Posts from 27th June 2000

Jun 00

My name is Greg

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I like sweets and the KLF. I relax by listening to classic hip hop records from 1983 and watching Only Fools And Horses. On a bad day I may rate Toytown Techno as possibly the fourth greatest musical genre of all time. On other days I may listen to some better breakbeat-based music and realise it’s the runt of the hardcore litter. I’ll be accompanying you through the proceeding week. Direct your mail this way.

I’m going on holiday until the 5th. I’ll be having a great time, and I’ll be nowhere near any computers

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I leave NYLPM in the hands of Robin, Josh, Fred, Greg, Ned, and Mike, who hopefully between them will be able to post at least something every day (pretty please…?!). Blue Lines will go into hibernation for a week, and I Hate Music remains in the all-too-capable hands of Ms. Headon. Luckily you can still follow all the fabulous music links in the right-hand column. Bye now!

DUEL! – The Final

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DUEL! – The Final: this is it – Smashing Pumpkins vs Travis for the title of Worst Band In The World. A signed certificate of badness. designed by Al, will be delivered to the most convincing address we can find for the winner. Polls open all week, so get those comments in.

If you need a starter on Travis, try here: “Now, if things were as they should be, Travis would be travelling to student union gigs in a broken-down old Transit borrowed from one of their uncles. They’d be third on a bill of three – and bloody grateful for it”.

The Magnetic Fields Bring the Pain Live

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The Magnetic Fields Bring the Pain Live: Stephin Merritt grumpy shocker.

The Specials and the first great ska revival

I Hate Music9 comments • 1,815 views

How Special were The Specials? Undoubtedly some of them along the line went to a special school, if you get my drift. Certainly the dramatic decline of Terry Hall’s career suggests that education was not what he was all about.

Ah but take us back to the heady days of the first great Ska revival. The Specials were certainly at the Transit vanguard of this appropriation of tunes better suited to the Caribbean and transplanting them to the South Midlands. Ska is a joyous, infectious racket in theory – of course theories can rarely be proved in the cold light of day and instead what we got were a number of groups bludgeoning pissed down* Skatalites “classics”. But at least the Ska revival allowed lots of dumb groups (Bad Manners, The Beat) to bounce around and get their frustrations out in the carefully controlled atmosphere of the back room of a pub. Instead of beating people up on street corners (which I daresay Buster Bloodvessel may have turned to if he hadn’t got the funk.)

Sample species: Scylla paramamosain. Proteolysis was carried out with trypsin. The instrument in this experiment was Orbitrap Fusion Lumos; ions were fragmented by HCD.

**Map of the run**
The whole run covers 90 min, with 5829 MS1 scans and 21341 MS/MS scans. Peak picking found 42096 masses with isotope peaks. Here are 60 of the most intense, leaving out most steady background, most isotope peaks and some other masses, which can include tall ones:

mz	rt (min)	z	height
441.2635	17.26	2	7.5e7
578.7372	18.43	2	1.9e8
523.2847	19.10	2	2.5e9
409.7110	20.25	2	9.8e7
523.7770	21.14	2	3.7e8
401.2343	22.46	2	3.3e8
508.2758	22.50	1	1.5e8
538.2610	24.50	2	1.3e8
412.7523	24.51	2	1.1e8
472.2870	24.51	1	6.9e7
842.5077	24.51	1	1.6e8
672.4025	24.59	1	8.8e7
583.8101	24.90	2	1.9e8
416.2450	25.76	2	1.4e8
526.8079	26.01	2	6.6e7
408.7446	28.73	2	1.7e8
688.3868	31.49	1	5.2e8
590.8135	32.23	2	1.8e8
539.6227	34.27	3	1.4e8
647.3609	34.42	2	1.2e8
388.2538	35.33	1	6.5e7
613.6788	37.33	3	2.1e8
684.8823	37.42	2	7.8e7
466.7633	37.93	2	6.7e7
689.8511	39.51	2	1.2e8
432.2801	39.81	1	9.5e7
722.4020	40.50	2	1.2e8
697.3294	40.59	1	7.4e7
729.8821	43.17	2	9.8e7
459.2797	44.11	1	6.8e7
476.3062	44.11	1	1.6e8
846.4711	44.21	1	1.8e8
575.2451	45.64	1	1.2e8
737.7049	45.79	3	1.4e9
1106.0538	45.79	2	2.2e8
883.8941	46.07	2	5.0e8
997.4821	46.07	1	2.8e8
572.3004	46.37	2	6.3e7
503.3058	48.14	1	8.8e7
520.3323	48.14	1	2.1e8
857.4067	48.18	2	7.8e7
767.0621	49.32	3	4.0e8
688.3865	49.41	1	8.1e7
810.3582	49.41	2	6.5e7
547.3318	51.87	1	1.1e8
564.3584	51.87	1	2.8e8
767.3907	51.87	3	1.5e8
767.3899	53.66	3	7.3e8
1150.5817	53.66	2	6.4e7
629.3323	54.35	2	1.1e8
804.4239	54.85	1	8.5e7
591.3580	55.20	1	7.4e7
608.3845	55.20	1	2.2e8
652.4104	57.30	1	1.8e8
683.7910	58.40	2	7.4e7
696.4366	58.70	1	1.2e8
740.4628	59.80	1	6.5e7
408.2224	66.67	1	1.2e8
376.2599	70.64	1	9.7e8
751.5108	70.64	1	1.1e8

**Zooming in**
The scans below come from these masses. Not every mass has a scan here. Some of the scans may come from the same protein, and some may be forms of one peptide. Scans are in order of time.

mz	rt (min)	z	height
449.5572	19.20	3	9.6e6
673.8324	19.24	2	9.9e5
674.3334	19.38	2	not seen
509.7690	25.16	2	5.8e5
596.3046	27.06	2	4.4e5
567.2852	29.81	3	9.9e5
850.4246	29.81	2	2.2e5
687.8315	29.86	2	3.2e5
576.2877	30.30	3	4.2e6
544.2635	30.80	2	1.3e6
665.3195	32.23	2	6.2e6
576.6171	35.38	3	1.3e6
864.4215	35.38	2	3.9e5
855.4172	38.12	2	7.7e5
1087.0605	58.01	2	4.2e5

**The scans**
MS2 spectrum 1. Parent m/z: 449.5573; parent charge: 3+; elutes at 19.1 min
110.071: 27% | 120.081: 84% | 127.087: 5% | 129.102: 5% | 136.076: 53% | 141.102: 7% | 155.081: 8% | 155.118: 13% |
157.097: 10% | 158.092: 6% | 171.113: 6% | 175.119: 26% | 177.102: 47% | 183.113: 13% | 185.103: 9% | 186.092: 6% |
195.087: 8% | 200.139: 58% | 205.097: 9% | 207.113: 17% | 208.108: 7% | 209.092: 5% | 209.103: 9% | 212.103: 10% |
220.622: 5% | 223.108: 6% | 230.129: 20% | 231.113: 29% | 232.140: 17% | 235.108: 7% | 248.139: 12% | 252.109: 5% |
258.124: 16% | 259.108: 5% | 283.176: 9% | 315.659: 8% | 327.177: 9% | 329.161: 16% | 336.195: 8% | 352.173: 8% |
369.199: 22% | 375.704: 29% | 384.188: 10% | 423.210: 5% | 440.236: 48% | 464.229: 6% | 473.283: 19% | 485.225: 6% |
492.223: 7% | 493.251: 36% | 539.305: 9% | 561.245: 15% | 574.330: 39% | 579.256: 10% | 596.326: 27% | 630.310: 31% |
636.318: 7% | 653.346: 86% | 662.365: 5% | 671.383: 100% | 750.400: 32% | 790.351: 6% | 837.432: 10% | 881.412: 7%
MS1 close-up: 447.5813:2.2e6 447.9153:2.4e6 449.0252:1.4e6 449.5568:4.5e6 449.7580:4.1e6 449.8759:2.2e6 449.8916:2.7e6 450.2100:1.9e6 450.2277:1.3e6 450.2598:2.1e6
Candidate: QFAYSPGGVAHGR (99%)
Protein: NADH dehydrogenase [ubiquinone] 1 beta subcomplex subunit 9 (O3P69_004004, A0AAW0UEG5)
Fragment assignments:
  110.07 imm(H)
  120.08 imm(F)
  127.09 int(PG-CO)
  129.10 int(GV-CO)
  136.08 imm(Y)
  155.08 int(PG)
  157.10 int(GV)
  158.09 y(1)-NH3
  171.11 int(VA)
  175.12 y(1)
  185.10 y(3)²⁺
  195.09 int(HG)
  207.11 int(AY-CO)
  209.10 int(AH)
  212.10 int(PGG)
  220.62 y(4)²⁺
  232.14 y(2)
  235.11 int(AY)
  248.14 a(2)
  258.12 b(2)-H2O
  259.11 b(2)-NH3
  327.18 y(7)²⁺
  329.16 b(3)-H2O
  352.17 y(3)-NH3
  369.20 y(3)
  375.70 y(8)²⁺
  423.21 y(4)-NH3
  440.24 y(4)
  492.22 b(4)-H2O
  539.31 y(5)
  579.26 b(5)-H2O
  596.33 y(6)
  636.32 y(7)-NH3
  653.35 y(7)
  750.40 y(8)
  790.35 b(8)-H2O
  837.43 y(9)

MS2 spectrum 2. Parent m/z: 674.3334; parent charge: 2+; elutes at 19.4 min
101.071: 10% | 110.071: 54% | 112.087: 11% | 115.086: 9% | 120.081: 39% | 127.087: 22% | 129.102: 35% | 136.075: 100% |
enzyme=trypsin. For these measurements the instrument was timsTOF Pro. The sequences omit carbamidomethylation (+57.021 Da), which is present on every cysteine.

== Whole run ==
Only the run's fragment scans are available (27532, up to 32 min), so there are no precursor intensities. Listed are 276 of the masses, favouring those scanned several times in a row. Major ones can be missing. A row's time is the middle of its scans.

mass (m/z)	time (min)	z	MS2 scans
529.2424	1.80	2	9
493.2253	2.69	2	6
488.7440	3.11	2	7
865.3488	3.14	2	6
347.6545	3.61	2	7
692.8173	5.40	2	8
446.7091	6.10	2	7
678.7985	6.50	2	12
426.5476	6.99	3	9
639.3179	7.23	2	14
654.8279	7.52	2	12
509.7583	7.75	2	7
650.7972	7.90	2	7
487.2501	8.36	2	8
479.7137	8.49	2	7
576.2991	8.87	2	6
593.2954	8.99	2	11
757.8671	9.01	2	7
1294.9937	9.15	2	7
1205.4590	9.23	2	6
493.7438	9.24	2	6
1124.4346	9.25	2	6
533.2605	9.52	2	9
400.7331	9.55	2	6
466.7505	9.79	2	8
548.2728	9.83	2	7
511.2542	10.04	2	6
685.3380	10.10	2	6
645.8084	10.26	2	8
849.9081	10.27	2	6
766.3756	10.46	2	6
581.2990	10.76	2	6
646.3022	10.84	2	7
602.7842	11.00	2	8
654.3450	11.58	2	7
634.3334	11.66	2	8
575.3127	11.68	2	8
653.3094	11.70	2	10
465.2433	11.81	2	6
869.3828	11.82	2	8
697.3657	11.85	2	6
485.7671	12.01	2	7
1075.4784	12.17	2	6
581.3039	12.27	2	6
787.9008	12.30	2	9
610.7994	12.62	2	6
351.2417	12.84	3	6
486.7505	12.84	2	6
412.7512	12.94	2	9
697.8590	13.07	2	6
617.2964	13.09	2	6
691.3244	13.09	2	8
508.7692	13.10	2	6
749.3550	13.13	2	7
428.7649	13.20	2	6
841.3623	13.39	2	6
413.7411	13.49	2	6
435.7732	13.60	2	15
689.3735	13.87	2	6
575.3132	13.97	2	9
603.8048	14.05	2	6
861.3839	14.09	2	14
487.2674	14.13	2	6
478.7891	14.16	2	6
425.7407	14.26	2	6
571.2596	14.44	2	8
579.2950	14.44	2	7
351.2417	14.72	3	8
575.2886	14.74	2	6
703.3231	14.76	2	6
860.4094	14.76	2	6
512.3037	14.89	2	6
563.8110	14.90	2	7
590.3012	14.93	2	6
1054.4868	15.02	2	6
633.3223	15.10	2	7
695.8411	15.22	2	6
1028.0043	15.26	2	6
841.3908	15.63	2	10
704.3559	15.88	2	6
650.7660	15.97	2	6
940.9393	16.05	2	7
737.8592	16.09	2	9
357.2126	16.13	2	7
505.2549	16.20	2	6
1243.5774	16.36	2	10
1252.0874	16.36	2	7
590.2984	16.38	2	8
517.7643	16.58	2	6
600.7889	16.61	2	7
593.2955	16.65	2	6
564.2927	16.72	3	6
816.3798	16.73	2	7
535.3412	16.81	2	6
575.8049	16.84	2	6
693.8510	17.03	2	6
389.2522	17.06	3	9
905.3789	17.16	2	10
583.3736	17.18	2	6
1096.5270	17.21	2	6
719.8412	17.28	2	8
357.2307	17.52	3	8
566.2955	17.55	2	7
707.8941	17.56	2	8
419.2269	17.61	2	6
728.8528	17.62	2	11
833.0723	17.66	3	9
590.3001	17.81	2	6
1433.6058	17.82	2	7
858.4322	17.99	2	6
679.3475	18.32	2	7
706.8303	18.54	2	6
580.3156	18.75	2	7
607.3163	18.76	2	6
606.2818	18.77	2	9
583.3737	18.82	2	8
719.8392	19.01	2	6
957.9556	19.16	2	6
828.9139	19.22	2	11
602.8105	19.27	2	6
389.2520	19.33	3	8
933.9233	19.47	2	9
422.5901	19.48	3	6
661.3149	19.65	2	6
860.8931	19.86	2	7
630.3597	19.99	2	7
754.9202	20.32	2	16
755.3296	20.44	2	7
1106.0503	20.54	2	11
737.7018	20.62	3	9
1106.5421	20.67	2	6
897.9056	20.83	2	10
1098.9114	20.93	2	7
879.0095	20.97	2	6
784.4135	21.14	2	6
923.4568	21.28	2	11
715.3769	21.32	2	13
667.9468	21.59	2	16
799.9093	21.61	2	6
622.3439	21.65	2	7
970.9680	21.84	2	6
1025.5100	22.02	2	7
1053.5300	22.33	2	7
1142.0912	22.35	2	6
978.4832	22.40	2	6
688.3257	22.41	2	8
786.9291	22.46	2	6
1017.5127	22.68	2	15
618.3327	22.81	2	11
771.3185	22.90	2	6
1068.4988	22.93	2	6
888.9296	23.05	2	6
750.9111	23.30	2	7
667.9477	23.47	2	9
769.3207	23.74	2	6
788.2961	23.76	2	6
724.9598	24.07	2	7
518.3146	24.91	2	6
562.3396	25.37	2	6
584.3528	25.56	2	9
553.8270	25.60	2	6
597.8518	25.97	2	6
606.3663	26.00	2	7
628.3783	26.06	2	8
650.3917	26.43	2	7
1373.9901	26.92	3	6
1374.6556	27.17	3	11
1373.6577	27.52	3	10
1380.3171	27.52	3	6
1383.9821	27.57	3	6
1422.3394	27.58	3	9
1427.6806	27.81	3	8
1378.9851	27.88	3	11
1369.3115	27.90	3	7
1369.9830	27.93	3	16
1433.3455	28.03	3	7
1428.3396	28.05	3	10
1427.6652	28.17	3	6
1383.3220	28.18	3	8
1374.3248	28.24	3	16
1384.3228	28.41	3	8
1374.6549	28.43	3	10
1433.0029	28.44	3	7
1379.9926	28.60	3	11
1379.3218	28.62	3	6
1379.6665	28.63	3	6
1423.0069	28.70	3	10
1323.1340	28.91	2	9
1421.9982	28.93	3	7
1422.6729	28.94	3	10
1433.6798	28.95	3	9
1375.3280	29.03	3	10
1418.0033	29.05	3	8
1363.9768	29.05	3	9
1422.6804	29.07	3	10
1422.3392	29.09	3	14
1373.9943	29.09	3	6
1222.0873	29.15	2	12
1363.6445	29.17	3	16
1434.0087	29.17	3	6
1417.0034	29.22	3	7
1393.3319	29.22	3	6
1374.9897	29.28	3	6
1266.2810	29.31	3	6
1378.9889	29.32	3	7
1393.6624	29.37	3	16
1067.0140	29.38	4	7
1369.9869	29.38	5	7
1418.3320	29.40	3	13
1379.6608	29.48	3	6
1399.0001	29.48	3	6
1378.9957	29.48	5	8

Problem is with any kind of dumb music, a band comes along and tries to make it intelligent. Two Tone Records gave us The Specials. Two Tone because, hey, some of them were black and some of them were white. Two Tone also because there were two tones in their music, the up beat and the down beat. And boy were they down beat. What The Specials did for racial integration in this country, they also did for political comment in song. Exactly nothing.

To try and explain the place of The Specials in a transatlantic context I will compare the first great ska revival with the second. Loathe as I am to point out that the Yanks fell for the same trick we did just fifteen years too late, I can try to make comparisons. If The Selecter are No Doubt, then The Specials were The Mighty Mighty Bosstones. The highpoint of The Specials recording career was “Ghost Town”, a song about people not going out in Coventry anymore. Of course they weren’t going out anymore, all they were playing in the clubs was fucking Specials records. Oh – Coventry is like Detroit. Pointless concrete city who’s football team never does anything.

Ska withered and died, and will do too in the States. There are only so many songs you can play with two notes alternating. One starting on the up beat and the other starting on the down beat. Terry Hall became the mathematically correct third of Fun Boy Three, the highlight of whose career was doing a duet with Bananarama. And there’s nothing special about that.